ISPs assist in cutting off file-sharing users

Becky waring
By Becky Waring

Internet service providers are cooperating more and more with copyright holders to crack down on illegal downloading and peer-to-peer file-sharing.

Some of the changes are due to strict new piracy laws, but others appear to arise from sheer self-interest on the ISPs’ part.

Somali pirates aren’t the only ones making headlines recently. The widely publicized Pirate Bay verdict in Sweden has sent a chill down the spines of BitTorrent freaks worldwide and cast a spotlight on the intensifying battle against illegal downloaders.

In addition to helping convict the Pirate Bay operators, Sweden’s new Intellectual Property Rights Enforcement Directive (IPRED) allows courts to order ISPs in that country to reveal to copyright holders the names of anyone suspected of sharing files illegally. The copyright holders can then use the information to sue or collect damages. Immediately after the law went into effect last month, Internet usage in Sweden dropped by 30%.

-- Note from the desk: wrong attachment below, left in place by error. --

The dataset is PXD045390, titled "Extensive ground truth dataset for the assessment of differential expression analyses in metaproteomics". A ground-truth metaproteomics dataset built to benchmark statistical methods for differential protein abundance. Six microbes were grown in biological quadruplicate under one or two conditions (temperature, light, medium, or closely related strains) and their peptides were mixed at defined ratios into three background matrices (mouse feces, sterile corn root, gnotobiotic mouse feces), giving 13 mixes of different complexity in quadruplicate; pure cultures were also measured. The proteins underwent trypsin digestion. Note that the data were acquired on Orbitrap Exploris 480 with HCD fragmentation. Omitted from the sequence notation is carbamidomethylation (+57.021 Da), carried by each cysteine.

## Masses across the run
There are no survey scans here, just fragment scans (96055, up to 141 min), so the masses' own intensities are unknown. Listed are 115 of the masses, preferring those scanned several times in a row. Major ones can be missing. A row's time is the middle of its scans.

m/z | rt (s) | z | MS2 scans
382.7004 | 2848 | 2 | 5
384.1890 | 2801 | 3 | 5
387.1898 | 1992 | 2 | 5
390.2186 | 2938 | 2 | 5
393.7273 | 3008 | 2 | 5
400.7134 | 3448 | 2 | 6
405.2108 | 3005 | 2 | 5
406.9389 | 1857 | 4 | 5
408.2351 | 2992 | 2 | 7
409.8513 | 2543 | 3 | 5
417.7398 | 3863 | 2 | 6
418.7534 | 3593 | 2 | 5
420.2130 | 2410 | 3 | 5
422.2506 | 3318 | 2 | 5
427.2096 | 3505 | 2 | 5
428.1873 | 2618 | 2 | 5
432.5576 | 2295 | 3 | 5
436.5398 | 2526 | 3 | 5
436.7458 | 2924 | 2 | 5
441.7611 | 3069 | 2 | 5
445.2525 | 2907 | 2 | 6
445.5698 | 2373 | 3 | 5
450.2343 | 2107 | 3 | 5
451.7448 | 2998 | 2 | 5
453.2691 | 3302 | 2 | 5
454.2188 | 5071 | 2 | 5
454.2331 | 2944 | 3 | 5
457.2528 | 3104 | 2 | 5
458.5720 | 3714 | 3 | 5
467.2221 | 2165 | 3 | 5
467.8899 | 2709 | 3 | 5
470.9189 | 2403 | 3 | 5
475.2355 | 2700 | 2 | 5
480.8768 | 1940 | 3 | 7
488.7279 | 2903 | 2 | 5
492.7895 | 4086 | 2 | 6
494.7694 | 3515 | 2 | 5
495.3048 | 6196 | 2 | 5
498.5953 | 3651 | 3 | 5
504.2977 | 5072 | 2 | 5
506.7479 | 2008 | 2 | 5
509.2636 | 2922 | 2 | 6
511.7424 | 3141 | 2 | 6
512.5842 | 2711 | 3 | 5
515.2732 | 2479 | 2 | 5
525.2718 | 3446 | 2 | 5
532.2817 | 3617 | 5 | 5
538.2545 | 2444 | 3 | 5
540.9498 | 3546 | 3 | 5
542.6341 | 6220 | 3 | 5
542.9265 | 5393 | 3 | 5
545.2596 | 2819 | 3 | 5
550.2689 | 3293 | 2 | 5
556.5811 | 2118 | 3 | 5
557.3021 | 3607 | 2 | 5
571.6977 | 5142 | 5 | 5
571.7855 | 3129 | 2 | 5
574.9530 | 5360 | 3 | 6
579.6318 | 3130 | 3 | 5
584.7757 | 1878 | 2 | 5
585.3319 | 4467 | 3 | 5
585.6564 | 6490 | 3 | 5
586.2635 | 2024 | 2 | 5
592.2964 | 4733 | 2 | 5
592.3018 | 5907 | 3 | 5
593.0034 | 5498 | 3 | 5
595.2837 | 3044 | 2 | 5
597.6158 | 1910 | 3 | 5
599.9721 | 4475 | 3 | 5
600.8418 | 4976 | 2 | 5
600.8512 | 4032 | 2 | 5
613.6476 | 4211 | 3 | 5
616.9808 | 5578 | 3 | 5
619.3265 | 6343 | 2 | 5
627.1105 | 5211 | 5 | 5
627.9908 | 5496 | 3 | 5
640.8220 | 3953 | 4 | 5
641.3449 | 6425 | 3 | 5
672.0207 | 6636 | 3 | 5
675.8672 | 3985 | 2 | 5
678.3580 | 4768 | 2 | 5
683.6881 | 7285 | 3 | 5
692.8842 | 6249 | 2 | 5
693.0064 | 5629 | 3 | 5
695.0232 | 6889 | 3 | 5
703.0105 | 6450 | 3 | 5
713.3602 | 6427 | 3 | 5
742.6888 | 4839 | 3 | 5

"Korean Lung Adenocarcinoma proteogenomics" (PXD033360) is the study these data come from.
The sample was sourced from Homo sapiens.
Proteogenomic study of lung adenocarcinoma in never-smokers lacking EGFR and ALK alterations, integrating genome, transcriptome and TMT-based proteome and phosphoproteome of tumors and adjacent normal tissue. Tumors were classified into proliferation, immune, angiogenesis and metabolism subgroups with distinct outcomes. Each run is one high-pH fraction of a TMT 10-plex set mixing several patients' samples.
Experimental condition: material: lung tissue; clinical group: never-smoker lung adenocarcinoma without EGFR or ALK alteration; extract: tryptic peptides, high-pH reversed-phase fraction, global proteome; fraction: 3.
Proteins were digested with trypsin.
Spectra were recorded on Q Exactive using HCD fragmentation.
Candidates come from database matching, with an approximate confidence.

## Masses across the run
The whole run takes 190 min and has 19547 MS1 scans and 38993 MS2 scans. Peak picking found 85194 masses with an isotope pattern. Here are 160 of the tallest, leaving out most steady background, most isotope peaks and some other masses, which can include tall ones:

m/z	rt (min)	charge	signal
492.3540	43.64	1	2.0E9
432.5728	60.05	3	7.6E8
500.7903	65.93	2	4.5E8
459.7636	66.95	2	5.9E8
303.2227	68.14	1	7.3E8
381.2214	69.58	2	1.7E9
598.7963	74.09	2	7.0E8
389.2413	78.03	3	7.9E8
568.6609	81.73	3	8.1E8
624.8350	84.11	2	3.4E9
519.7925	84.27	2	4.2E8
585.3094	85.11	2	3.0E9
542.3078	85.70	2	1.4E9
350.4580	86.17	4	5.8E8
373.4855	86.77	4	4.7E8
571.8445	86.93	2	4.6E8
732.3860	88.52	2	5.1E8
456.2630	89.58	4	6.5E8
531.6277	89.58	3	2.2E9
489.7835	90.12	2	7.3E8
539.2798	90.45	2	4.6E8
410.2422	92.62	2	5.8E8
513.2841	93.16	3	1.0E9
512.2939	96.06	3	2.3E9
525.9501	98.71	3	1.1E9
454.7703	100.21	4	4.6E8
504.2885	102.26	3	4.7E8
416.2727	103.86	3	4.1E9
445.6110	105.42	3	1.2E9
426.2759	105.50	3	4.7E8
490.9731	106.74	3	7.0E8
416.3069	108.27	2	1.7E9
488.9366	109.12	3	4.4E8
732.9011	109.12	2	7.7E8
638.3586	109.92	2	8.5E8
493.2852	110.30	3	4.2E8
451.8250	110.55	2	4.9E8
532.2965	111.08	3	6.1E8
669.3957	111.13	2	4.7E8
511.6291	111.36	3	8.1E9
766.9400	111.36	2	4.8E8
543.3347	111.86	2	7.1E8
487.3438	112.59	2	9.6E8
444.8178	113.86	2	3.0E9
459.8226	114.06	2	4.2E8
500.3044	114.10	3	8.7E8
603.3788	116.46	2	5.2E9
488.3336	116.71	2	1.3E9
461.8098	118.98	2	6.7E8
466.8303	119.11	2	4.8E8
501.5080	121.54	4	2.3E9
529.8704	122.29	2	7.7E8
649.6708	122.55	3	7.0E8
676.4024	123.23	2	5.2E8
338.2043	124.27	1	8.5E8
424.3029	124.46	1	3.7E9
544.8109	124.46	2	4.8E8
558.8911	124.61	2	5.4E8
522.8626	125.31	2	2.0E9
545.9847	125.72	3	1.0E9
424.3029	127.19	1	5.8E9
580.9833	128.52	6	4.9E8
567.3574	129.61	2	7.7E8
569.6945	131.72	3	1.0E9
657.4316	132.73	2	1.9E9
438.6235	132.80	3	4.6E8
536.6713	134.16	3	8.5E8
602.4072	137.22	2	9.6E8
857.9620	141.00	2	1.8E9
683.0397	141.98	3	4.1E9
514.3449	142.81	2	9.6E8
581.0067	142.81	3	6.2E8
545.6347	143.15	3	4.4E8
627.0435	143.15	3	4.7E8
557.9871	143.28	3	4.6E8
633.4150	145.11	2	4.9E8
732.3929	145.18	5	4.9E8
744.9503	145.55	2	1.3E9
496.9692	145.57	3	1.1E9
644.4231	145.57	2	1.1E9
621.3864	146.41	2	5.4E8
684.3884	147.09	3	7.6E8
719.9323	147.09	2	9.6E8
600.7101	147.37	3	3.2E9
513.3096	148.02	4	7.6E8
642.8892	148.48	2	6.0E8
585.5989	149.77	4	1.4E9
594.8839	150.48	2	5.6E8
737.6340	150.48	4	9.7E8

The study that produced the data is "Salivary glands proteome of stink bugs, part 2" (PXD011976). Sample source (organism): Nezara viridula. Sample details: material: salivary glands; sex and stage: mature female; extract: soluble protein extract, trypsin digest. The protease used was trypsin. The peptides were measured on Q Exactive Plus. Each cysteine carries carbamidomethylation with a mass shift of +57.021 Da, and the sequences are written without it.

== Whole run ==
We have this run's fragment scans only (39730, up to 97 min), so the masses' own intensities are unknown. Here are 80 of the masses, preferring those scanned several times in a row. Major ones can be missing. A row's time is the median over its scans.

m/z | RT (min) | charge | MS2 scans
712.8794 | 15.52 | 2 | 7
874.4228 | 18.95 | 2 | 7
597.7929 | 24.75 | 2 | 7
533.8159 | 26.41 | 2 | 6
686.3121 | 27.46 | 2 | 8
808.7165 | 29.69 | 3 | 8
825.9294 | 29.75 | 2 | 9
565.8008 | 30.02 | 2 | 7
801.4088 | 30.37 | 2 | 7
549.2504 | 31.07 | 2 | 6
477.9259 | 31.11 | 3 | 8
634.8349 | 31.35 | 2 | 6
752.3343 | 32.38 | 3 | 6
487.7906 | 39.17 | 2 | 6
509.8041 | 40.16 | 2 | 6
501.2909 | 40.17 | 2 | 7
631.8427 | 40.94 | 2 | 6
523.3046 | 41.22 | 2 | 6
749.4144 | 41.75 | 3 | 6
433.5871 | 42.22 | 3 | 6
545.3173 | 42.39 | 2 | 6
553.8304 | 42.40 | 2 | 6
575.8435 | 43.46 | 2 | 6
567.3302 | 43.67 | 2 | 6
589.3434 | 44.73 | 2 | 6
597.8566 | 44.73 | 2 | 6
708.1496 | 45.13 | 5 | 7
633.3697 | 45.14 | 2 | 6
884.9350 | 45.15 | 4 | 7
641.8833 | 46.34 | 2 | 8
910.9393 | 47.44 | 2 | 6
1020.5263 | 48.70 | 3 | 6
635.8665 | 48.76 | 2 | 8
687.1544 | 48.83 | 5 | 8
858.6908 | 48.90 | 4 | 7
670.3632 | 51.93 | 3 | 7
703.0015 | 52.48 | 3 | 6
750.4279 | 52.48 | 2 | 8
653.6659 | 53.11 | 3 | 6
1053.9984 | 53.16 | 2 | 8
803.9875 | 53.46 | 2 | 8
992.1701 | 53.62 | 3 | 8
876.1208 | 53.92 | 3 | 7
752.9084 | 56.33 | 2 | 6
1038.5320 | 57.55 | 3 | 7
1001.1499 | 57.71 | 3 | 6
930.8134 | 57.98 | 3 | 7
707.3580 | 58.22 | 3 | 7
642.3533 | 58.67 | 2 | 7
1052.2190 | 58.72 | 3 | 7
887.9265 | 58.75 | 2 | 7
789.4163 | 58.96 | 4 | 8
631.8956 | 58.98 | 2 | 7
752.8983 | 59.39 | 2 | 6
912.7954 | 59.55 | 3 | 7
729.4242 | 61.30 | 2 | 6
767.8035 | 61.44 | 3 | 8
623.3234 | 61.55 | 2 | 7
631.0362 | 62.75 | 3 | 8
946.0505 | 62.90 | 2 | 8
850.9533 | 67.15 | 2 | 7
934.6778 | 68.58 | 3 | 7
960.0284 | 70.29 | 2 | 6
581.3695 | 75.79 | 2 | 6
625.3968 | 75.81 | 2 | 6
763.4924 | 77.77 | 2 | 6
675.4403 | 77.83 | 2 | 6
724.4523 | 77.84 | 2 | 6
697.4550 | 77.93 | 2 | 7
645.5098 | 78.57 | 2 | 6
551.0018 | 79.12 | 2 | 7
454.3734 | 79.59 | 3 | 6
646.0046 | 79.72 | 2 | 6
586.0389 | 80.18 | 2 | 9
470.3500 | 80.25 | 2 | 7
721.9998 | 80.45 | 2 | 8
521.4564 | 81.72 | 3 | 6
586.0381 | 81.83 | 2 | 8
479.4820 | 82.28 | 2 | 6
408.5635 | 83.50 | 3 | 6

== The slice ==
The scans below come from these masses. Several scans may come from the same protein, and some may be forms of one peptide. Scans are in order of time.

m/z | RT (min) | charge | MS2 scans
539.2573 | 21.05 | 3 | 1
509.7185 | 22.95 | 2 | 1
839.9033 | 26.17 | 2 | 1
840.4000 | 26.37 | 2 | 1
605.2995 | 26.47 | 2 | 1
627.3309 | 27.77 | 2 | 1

While most ISPs in the U.S. and other countries will release information about subscribers only when presented with a court order, these ISPs may not be displeased by the increased pressure being placed on file-sharing networks. Reducing peer-to-peer traffic by the threat of legal action would help unclog the ISPs’ networks and free up some of their bandwidth.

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Becky Waring

About Becky Waring

Becky Waring has worked as a writer and editor for CNET, ZDNET, Technology Review, Upside Magazine, and many other news sources. She alternates the Best Software column with Windows Secrets contributing editor Scott Spanbauer.